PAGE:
In this short chronicling of the success of the 3-4 defense and it’s relationship to Bill Belichick, the writer makes the point that every year since 2006, a 3-4 team has led the league in total defense (still true). The article features players like Ray Lewis and analysts like Mike Mayock praising the defense for its creativity, flexibility, and relative worth. But as of last year, Belichick began the switch back to a 4-3, and when asked about the switch, Belichick refers to how the 3-4 is essentially the same defense functionally as a 4-3. But that still begs the question Billy – why are you switching?
The Belichick answer? Variety is the spice of life. Translation? The third round Joey Porters of the world are now being snatched up earlier and earlier – they’re now the first round Ryan Kerrigans and Brian Orakpos. No longer are the fast but too small college defensive ends undervalued. Now they have a position, 3-4 rush linebacker, and therefore, command a pretty premium that Billy B is unwilling to pay. On the flip side, the 4-3 end draft market is gaining in value. 4-3 ends with potential, like Boise’s Tyrone Crawford, are now seen as probable mid-3rd rounders, while 4-3 ends just a few years ago with similar career stats, like Phillip Merling (Dolphins, 2008), were late first, early second round picks.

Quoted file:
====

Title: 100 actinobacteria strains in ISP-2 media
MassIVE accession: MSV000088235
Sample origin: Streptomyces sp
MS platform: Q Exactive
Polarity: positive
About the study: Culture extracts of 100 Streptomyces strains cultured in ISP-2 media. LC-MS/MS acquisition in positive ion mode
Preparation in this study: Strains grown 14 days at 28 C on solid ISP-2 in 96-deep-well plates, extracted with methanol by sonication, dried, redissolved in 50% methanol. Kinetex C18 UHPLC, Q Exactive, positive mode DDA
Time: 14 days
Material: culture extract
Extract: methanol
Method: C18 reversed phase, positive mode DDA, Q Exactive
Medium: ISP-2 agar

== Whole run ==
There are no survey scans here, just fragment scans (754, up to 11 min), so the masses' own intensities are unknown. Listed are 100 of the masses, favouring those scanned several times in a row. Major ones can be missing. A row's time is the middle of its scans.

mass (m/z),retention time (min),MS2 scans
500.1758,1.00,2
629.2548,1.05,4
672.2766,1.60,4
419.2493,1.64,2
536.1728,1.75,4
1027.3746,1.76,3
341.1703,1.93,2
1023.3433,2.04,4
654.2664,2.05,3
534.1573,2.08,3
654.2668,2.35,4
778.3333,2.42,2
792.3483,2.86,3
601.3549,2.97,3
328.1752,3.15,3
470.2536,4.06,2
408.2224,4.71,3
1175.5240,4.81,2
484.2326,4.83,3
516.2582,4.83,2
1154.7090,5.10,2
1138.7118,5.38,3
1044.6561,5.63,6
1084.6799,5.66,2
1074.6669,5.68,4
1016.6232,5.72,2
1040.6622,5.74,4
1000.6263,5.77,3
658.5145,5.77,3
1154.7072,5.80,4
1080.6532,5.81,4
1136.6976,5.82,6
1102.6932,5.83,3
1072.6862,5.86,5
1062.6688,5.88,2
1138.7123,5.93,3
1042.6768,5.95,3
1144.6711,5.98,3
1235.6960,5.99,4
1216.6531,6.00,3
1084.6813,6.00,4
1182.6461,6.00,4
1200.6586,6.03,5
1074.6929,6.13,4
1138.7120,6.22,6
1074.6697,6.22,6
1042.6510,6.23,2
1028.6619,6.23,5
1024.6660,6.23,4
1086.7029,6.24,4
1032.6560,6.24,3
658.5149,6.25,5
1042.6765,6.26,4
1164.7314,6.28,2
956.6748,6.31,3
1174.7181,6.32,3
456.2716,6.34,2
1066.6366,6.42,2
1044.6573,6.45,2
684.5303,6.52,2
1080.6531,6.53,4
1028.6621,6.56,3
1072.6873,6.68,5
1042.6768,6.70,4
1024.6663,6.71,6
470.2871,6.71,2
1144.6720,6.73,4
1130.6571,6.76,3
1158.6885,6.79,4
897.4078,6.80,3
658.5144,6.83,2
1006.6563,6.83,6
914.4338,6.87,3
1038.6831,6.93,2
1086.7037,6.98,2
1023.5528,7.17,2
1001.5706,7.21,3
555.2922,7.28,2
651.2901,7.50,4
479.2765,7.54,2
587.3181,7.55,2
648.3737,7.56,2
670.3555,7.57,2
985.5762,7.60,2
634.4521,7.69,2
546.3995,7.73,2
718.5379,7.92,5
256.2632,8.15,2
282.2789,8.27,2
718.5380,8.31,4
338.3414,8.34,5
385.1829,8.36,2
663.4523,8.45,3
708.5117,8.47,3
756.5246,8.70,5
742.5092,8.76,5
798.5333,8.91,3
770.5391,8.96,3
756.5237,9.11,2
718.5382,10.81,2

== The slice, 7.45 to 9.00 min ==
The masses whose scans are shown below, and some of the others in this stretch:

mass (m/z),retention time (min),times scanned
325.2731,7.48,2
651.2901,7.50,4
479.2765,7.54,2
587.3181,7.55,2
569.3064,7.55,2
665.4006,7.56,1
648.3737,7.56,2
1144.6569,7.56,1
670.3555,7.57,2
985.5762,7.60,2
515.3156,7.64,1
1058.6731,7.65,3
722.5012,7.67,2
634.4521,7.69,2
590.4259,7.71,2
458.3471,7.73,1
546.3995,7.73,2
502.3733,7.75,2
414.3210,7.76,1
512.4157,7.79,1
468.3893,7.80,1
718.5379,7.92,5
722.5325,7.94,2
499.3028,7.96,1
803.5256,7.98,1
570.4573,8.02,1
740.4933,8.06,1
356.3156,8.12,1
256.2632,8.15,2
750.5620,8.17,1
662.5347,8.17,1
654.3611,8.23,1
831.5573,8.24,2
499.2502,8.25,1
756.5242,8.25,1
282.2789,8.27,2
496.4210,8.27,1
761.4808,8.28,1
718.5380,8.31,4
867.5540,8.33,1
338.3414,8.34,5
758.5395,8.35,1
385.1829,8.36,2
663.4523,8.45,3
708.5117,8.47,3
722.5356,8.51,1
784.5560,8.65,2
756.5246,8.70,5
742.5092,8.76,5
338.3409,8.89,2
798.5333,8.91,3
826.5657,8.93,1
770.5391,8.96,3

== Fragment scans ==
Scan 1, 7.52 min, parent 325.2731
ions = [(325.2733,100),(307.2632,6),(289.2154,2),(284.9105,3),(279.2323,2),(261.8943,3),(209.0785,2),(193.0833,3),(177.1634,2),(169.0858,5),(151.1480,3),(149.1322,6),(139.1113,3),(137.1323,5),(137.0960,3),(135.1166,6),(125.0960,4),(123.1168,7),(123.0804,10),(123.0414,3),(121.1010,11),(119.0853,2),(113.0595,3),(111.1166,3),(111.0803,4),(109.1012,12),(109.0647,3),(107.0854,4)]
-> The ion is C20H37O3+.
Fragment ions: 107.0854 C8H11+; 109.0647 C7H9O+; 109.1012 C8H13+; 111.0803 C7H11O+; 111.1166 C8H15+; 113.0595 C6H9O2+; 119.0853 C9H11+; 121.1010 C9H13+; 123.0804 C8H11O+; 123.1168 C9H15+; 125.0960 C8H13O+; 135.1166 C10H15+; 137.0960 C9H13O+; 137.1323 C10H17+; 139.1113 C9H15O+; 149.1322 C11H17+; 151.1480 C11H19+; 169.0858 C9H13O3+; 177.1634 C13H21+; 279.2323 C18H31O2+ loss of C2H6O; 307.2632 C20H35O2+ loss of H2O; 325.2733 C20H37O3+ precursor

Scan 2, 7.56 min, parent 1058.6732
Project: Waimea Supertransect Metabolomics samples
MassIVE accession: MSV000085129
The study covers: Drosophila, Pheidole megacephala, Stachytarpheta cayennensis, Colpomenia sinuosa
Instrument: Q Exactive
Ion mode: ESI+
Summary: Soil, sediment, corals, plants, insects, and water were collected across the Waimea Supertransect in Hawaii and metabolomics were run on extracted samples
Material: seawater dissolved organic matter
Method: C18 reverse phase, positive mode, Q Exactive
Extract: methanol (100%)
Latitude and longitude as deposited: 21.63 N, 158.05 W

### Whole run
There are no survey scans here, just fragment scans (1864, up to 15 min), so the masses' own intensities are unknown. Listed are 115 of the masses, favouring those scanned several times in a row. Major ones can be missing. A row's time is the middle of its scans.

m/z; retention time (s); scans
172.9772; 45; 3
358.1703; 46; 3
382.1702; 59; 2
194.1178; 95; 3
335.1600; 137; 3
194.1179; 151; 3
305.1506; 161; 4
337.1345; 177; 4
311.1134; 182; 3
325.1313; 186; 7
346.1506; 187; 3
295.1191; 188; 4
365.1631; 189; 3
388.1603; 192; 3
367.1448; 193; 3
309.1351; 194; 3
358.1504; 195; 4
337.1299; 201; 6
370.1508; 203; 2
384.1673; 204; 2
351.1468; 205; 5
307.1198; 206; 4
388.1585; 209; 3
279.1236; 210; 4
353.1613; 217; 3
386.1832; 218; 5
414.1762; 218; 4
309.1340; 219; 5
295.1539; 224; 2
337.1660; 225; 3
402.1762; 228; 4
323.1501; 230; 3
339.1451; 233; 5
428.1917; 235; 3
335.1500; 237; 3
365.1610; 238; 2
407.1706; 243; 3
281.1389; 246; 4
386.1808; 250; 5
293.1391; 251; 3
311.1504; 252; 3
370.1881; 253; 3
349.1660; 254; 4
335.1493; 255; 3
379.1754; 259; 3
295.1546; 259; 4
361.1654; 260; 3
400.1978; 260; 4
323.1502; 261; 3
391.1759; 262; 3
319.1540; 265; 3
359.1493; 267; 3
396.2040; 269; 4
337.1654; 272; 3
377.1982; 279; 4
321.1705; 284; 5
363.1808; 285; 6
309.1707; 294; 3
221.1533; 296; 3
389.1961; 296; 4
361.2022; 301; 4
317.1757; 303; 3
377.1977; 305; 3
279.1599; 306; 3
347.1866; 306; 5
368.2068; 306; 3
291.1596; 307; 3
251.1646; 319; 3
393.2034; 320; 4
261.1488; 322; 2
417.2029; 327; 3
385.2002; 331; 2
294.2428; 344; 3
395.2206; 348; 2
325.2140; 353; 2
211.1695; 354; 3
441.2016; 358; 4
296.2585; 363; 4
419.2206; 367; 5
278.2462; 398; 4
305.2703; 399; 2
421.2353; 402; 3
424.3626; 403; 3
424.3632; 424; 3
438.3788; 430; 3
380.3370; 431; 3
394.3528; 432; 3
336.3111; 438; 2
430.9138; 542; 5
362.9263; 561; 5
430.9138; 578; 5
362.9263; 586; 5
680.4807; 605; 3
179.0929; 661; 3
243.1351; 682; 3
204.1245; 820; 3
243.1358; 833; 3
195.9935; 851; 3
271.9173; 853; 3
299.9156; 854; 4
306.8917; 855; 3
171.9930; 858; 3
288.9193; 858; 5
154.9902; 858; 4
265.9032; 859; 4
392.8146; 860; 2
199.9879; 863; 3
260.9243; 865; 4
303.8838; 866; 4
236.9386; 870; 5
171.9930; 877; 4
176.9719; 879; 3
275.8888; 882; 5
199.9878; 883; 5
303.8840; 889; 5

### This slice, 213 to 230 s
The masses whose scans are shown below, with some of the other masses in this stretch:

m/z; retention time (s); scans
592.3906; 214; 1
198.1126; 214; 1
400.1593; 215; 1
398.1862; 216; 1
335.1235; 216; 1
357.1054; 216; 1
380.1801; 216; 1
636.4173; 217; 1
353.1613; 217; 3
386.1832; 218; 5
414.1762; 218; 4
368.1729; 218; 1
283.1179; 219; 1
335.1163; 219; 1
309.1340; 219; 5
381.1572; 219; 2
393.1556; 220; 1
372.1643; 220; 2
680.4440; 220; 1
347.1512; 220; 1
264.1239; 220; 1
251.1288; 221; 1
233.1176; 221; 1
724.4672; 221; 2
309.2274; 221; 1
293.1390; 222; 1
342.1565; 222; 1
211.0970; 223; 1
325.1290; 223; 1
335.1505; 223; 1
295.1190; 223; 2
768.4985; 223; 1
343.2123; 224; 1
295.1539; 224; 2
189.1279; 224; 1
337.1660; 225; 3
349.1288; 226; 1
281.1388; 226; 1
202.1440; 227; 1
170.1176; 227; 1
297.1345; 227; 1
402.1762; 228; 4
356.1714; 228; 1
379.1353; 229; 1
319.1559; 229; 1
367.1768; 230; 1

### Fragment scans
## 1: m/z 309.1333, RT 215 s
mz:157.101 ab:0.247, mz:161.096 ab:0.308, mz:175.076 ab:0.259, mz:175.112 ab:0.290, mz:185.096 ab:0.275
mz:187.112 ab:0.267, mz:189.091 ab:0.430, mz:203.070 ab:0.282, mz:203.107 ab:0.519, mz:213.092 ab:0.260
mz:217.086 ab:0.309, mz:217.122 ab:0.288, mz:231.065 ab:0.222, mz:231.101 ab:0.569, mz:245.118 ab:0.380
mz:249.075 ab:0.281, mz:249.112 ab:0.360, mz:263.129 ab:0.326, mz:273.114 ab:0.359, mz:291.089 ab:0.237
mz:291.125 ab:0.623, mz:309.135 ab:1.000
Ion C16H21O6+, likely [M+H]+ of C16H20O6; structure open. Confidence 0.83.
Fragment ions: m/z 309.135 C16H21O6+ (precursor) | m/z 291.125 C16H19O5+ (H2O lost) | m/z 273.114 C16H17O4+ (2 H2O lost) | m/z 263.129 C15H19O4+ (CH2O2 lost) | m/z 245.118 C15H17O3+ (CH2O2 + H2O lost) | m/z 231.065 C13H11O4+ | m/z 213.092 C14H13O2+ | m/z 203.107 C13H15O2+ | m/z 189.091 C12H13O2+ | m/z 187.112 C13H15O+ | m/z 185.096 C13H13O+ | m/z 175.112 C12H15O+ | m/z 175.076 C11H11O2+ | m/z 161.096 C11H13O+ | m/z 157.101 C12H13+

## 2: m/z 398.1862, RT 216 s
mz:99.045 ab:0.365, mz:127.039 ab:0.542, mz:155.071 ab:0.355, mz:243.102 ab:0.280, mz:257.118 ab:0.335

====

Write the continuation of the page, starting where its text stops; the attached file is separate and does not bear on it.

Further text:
Well, the Jaguars run a 4-3 – so we’re in good shape right? Right, but that’s not really the point. The point is that the number one way an organization can find value in the draft is to buck the fad-iest current trend and start moving the other way. One type of player that has taken the biggest hit in recent drafts is the traditional strong safety. In the pass-happy league the NFL is now, safeties have started playing further and further back, and as such, are requiring far more speed and WR-coverage ability. The problem is, this leaves tall, productive, safeties with good coverage skills that played in big-name conferences (but run 4.65 40s) like Tyler Sash (Giants, 2010) without a real position, and thus they become 6th round picks and relegated to special teams duty. So, where could you use a guy like Sash besides special teams? How about as a coverage linebacker on third downs? Most cornerbacks and linebackers simply don’t have the combination of size, speed, toughness, and coverage skills to cover a new breed TE like Aaron Hernandez on third down, but how about a 6’1 strong safety? Finding a way to utilize talented players whose skills don’t match up with NFL positional trends is the number one way to get ahead in the NFL… Aaron Hernandez, and what he and Rob Gronkowski have done for the Patriots offense, is proof of that.